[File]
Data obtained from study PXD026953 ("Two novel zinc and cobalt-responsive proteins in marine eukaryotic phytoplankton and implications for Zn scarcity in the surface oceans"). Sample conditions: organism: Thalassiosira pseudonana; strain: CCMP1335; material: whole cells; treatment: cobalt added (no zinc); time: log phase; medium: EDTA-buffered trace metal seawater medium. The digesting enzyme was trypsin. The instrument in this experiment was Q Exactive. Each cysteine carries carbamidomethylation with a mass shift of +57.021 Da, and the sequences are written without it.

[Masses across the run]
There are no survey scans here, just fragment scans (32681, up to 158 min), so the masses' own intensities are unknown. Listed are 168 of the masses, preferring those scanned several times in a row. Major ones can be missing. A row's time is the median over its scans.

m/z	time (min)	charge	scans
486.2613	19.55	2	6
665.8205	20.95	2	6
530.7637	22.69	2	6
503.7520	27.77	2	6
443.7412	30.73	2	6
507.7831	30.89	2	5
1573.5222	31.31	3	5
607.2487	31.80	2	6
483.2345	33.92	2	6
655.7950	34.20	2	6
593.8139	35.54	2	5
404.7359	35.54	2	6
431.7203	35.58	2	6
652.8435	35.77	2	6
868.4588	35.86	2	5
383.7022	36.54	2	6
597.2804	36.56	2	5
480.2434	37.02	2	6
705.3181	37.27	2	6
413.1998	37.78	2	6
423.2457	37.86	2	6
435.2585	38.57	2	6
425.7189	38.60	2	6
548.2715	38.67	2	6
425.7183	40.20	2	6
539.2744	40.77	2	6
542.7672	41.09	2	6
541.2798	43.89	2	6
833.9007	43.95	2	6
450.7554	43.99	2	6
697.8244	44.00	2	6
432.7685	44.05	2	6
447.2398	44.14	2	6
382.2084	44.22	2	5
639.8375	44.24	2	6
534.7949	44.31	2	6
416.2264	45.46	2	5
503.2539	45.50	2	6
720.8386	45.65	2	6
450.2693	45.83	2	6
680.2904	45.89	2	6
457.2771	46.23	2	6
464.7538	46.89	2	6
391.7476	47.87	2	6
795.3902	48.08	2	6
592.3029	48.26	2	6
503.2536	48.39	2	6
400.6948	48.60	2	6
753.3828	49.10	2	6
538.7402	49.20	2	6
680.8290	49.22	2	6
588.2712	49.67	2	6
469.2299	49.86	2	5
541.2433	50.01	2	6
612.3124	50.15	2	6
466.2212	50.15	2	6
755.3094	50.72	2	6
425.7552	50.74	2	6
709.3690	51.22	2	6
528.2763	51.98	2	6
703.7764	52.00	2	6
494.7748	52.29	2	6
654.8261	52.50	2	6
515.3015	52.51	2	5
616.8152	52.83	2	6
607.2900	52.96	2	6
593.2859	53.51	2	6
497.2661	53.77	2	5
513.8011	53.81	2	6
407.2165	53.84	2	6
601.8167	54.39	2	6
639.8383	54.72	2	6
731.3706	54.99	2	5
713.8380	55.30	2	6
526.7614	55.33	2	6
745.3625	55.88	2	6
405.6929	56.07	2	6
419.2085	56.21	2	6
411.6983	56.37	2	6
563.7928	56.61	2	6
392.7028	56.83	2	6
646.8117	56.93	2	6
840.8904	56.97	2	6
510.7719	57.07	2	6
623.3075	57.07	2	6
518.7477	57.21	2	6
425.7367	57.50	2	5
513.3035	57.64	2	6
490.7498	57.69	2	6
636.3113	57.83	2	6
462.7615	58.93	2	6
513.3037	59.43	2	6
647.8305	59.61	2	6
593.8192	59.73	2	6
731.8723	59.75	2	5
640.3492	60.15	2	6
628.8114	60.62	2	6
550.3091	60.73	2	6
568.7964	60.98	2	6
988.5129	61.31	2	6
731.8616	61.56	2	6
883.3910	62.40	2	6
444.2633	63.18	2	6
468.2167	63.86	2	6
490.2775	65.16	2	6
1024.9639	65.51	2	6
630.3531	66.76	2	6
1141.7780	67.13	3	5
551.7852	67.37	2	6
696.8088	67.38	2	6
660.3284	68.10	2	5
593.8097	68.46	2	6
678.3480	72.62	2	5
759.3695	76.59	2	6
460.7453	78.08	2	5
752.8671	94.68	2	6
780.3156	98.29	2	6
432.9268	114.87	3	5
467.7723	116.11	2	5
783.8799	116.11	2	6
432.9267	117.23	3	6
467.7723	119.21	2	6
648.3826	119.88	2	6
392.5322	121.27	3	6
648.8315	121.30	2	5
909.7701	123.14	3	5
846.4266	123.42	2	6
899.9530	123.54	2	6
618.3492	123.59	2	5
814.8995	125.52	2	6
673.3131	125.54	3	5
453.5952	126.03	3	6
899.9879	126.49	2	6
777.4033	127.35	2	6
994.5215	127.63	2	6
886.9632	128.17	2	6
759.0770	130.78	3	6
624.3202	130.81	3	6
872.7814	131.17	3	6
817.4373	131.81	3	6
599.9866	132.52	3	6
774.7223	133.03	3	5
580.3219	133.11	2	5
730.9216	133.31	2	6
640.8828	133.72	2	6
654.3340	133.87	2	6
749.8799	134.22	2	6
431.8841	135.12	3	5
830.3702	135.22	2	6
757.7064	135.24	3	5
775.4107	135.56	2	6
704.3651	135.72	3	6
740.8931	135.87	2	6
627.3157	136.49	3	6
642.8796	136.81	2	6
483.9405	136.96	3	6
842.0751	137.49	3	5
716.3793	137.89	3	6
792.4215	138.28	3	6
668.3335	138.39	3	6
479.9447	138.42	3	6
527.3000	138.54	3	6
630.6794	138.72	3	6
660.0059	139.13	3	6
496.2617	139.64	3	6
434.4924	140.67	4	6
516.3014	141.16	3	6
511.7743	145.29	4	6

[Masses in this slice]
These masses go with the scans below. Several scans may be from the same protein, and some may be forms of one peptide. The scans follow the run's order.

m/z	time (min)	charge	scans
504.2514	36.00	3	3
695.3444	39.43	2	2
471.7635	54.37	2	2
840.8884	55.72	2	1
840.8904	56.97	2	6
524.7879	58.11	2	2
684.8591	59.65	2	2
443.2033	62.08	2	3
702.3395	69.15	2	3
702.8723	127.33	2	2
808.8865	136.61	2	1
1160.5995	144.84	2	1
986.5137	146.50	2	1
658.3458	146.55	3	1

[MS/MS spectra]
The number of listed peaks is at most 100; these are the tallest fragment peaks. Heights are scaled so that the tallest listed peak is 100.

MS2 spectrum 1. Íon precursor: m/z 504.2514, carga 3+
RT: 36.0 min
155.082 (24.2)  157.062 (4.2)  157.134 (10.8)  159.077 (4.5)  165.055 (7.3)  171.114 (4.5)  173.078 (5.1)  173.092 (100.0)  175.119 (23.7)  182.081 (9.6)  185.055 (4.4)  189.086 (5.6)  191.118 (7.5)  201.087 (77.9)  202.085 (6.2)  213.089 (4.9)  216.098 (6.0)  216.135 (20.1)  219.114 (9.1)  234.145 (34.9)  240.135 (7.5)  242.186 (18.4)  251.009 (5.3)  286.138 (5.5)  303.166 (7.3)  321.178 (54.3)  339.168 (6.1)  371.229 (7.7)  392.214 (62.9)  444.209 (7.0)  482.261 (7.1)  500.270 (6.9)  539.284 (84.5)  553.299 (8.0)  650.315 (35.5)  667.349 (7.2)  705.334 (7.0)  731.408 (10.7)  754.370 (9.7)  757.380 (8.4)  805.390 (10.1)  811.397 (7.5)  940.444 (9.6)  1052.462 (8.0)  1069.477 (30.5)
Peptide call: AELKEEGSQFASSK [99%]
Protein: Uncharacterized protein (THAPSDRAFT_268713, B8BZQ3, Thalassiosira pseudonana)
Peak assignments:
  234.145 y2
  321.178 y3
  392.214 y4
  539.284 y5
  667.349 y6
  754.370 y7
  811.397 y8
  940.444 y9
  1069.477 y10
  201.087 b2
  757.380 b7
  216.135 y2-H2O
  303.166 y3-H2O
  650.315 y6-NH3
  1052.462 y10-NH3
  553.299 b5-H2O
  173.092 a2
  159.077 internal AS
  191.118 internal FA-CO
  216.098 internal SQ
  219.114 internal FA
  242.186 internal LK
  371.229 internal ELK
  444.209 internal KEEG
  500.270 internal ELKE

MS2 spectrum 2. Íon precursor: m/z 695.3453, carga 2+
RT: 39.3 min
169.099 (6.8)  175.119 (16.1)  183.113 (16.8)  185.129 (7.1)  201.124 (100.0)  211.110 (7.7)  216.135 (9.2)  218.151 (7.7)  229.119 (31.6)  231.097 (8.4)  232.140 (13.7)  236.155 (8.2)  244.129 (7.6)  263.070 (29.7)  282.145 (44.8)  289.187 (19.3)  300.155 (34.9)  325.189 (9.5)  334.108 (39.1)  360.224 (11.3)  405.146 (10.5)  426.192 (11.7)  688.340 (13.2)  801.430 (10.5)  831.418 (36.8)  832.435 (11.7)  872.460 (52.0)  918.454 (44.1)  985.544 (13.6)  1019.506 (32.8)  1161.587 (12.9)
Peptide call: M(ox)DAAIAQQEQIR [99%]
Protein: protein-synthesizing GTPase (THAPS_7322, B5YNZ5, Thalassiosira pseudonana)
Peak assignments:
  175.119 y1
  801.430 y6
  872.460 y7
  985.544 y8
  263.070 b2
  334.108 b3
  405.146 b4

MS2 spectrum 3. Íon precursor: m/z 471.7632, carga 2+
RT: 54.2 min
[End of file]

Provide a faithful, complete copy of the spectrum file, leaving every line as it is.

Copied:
Data obtained from study PXD026953 ("Two novel zinc and cobalt-responsive proteins in marine eukaryotic phytoplankton and implications for Zn scarcity in the surface oceans"). Sample conditions: organism: Thalassiosira pseudonana; strain: CCMP1335; material: whole cells; treatment: cobalt added (no zinc); time: log phase; medium: EDTA-buffered trace metal seawater medium. The digesting enzyme was trypsin. The instrument in this experiment was Q Exactive. Each cysteine carries carbamidomethylation with a mass shift of +57.021 Da, and the sequences are written without it.

[Masses across the run]
There are no survey scans here, just fragment scans (32681, up to 158 min), so the masses' own intensities are unknown. Listed are 168 of the masses, preferring those scanned several times in a row. Major ones can be missing. A row's time is the median over its scans.

m/z	time (min)	charge	scans
486.2613	19.55	2	6
665.8205	20.95	2	6
530.7637	22.69	2	6
503.7520	27.77	2	6
443.7412	30.73	2	6
507.7831	30.89	2	5
1573.5222	31.31	3	5
607.2487	31.80	2	6
483.2345	33.92	2	6
655.7950	34.20	2	6
593.8139	35.54	2	5
404.7359	35.54	2	6
431.7203	35.58	2	6
652.8435	35.77	2	6
868.4588	35.86	2	5
383.7022	36.54	2	6
597.2804	36.56	2	5
480.2434	37.02	2	6
705.3181	37.27	2	6
413.1998	37.78	2	6
423.2457	37.86	2	6
435.2585	38.57	2	6
425.7189	38.60	2	6
548.2715	38.67	2	6
425.7183	40.20	2	6
539.2744	40.77	2	6
542.7672	41.09	2	6
541.2798	43.89	2	6
833.9007	43.95	2	6
450.7554	43.99	2	6
697.8244	44.00	2	6
432.7685	44.05	2	6
447.2398	44.14	2	6
382.2084	44.22	2	5
639.8375	44.24	2	6
534.7949	44.31	2	6
416.2264	45.46	2	5
503.2539	45.50	2	6
720.8386	45.65	2	6
450.2693	45.83	2	6
680.2904	45.89	2	6
457.2771	46.23	2	6
464.7538	46.89	2	6
391.7476	47.87	2	6
795.3902	48.08	2	6
592.3029	48.26	2	6
503.2536	48.39	2	6
400.6948	48.60	2	6
753.3828	49.10	2	6
538.7402	49.20	2	6
680.8290	49.22	2	6
588.2712	49.67	2	6
469.2299	49.86	2	5
541.2433	50.01	2	6
612.3124	50.15	2	6
466.2212	50.15	2	6
755.3094	50.72	2	6
425.7552	50.74	2	6
709.3690	51.22	2	6
528.2763	51.98	2	6
703.7764	52.00	2	6
494.7748	52.29	2	6
654.8261	52.50	2	6
515.3015	52.51	2	5
616.8152	52.83	2	6
607.2900	52.96	2	6
593.2859	53.51	2	6
497.2661	53.77	2	5
513.8011	53.81	2	6
407.2165	53.84	2	6
601.8167	54.39	2	6
639.8383	54.72	2	6
731.3706	54.99	2	5
713.8380	55.30	2	6
526.7614	55.33	2	6
745.3625	55.88	2	6
405.6929	56.07	2	6
419.2085	56.21	2	6
411.6983	56.37	2	6
563.7928	56.61	2	6
392.7028	56.83	2	6
646.8117	56.93	2	6
840.8904	56.97	2	6
510.7719	57.07	2	6
623.3075	57.07	2	6
518.7477	57.21	2	6
425.7367	57.50	2	5
513.3035	57.64	2	6
490.7498	57.69	2	6
636.3113	57.83	2	6
462.7615	58.93	2	6
513.3037	59.43	2	6
647.8305	59.61	2	6
593.8192	59.73	2	6
731.8723	59.75	2	5
640.3492	60.15	2	6
628.8114	60.62	2	6
550.3091	60.73	2	6
568.7964	60.98	2	6
988.5129	61.31	2	6
731.8616	61.56	2	6
883.3910	62.40	2	6
444.2633	63.18	2	6
468.2167	63.86	2	6
490.2775	65.16	2	6
1024.9639	65.51	2	6
630.3531	66.76	2	6
1141.7780	67.13	3	5
551.7852	67.37	2	6
696.8088	67.38	2	6
660.3284	68.10	2	5
593.8097	68.46	2	6
678.3480	72.62	2	5
759.3695	76.59	2	6
460.7453	78.08	2	5
752.8671	94.68	2	6
780.3156	98.29	2	6
432.9268	114.87	3	5
467.7723	116.11	2	5
783.8799	116.11	2	6
432.9267	117.23	3	6
467.7723	119.21	2	6
648.3826	119.88	2	6
392.5322	121.27	3	6
648.8315	121.30	2	5
909.7701	123.14	3	5
846.4266	123.42	2	6
899.9530	123.54	2	6
618.3492	123.59	2	5
814.8995	125.52	2	6
673.3131	125.54	3	5
453.5952	126.03	3	6
899.9879	126.49	2	6
777.4033	127.35	2	6
994.5215	127.63	2	6
886.9632	128.17	2	6
759.0770	130.78	3	6
624.3202	130.81	3	6
872.7814	131.17	3	6
817.4373	131.81	3	6
599.9866	132.52	3	6
774.7223	133.03	3	5
580.3219	133.11	2	5
730.9216	133.31	2	6
640.8828	133.72	2	6
654.3340	133.87	2	6
749.8799	134.22	2	6
431.8841	135.12	3	5
830.3702	135.22	2	6
757.7064	135.24	3	5
775.4107	135.56	2	6
704.3651	135.72	3	6
740.8931	135.87	2	6
627.3157	136.49	3	6
642.8796	136.81	2	6
483.9405	136.96	3	6
842.0751	137.49	3	5
716.3793	137.89	3	6
792.4215	138.28	3	6
668.3335	138.39	3	6
479.9447	138.42	3	6
527.3000	138.54	3	6
630.6794	138.72	3	6
660.0059	139.13	3	6
496.2617	139.64	3	6
434.4924	140.67	4	6
516.3014	141.16	3	6
511.7743	145.29	4	6

[Masses in this slice]
These masses go with the scans below. Several scans may be from the same protein, and some may be forms of one peptide. The scans follow the run's order.

m/z	time (min)	charge	scans
504.2514	36.00	3	3
695.3444	39.43	2	2
471.7635	54.37	2	2
840.8884	55.72	2	1
840.8904	56.97	2	6
524.7879	58.11	2	2
684.8591	59.65	2	2
443.2033	62.08	2	3
702.3395	69.15	2	3
702.8723	127.33	2	2
808.8865	136.61	2	1
1160.5995	144.84	2	1
986.5137	146.50	2	1
658.3458	146.55	3	1

[MS/MS spectra]
The number of listed peaks is at most 100; these are the tallest fragment peaks. Heights are scaled so that the tallest listed peak is 100.

MS2 spectrum 1. Íon precursor: m/z 504.2514, carga 3+
RT: 36.0 min
155.082 (24.2)  157.062 (4.2)  157.134 (10.8)  159.077 (4.5)  165.055 (7.3)  171.114 (4.5)  173.078 (5.1)  173.092 (100.0)  175.119 (23.7)  182.081 (9.6)  185.055 (4.4)  189.086 (5.6)  191.118 (7.5)  201.087 (77.9)  202.085 (6.2)  213.089 (4.9)  216.098 (6.0)  216.135 (20.1)  219.114 (9.1)  234.145 (34.9)  240.135 (7.5)  242.186 (18.4)  251.009 (5.3)  286.138 (5.5)  303.166 (7.3)  321.178 (54.3)  339.168 (6.1)  371.229 (7.7)  392.214 (62.9)  444.209 (7.0)  482.261 (7.1)  500.270 (6.9)  539.284 (84.5)  553.299 (8.0)  650.315 (35.5)  667.349 (7.2)  705.334 (7.0)  731.408 (10.7)  754.370 (9.7)  757.380 (8.4)  805.390 (10.1)  811.397 (7.5)  940.444 (9.6)  1052.462 (8.0)  1069.477 (30.5)
Peptide call: AELKEEGSQFASSK [99%]
Protein: Uncharacterized protein (THAPSDRAFT_268713, B8BZQ3, Thalassiosira pseudonana)
Peak assignments:
  234.145 y2
  321.178 y3
  392.214 y4
  539.284 y5
  667.349 y6
  754.370 y7
  811.397 y8
  940.444 y9
  1069.477 y10
  201.087 b2
  757.380 b7
  216.135 y2-H2O
  303.166 y3-H2O
  650.315 y6-NH3
  1052.462 y10-NH3
  553.299 b5-H2O
  173.092 a2
  159.077 internal AS
  191.118 internal FA-CO
  216.098 internal SQ
  219.114 internal FA
  242.186 internal LK
  371.229 internal ELK
  444.209 internal KEEG
  500.270 internal ELKE

MS2 spectrum 2. Íon precursor: m/z 695.3453, carga 2+
RT: 39.3 min
169.099 (6.8)  175.119 (16.1)  183.113 (16.8)  185.129 (7.1)  201.124 (100.0)  211.110 (7.7)  216.135 (9.2)  218.151 (7.7)  229.119 (31.6)  231.097 (8.4)  232.140 (13.7)  236.155 (8.2)  244.129 (7.6)  263.070 (29.7)  282.145 (44.8)  289.187 (19.3)  300.155 (34.9)  325.189 (9.5)  334.108 (39.1)  360.224 (11.3)  405.146 (10.5)  426.192 (11.7)  688.340 (13.2)  801.430 (10.5)  831.418 (36.8)  832.435 (11.7)  872.460 (52.0)  918.454 (44.1)  985.544 (13.6)  1019.506 (32.8)  1161.587 (12.9)
Peptide call: M(ox)DAAIAQQEQIR [99%]
Protein: protein-synthesizing GTPase (THAPS_7322, B5YNZ5, Thalassiosira pseudonana)
Peak assignments:
  175.119 y1
  801.430 y6
  872.460 y7
  985.544 y8
  263.070 b2
  334.108 b3
  405.146 b4

MS2 spectrum 3. Íon precursor: m/z 471.7632, carga 2+
RT: 54.2 min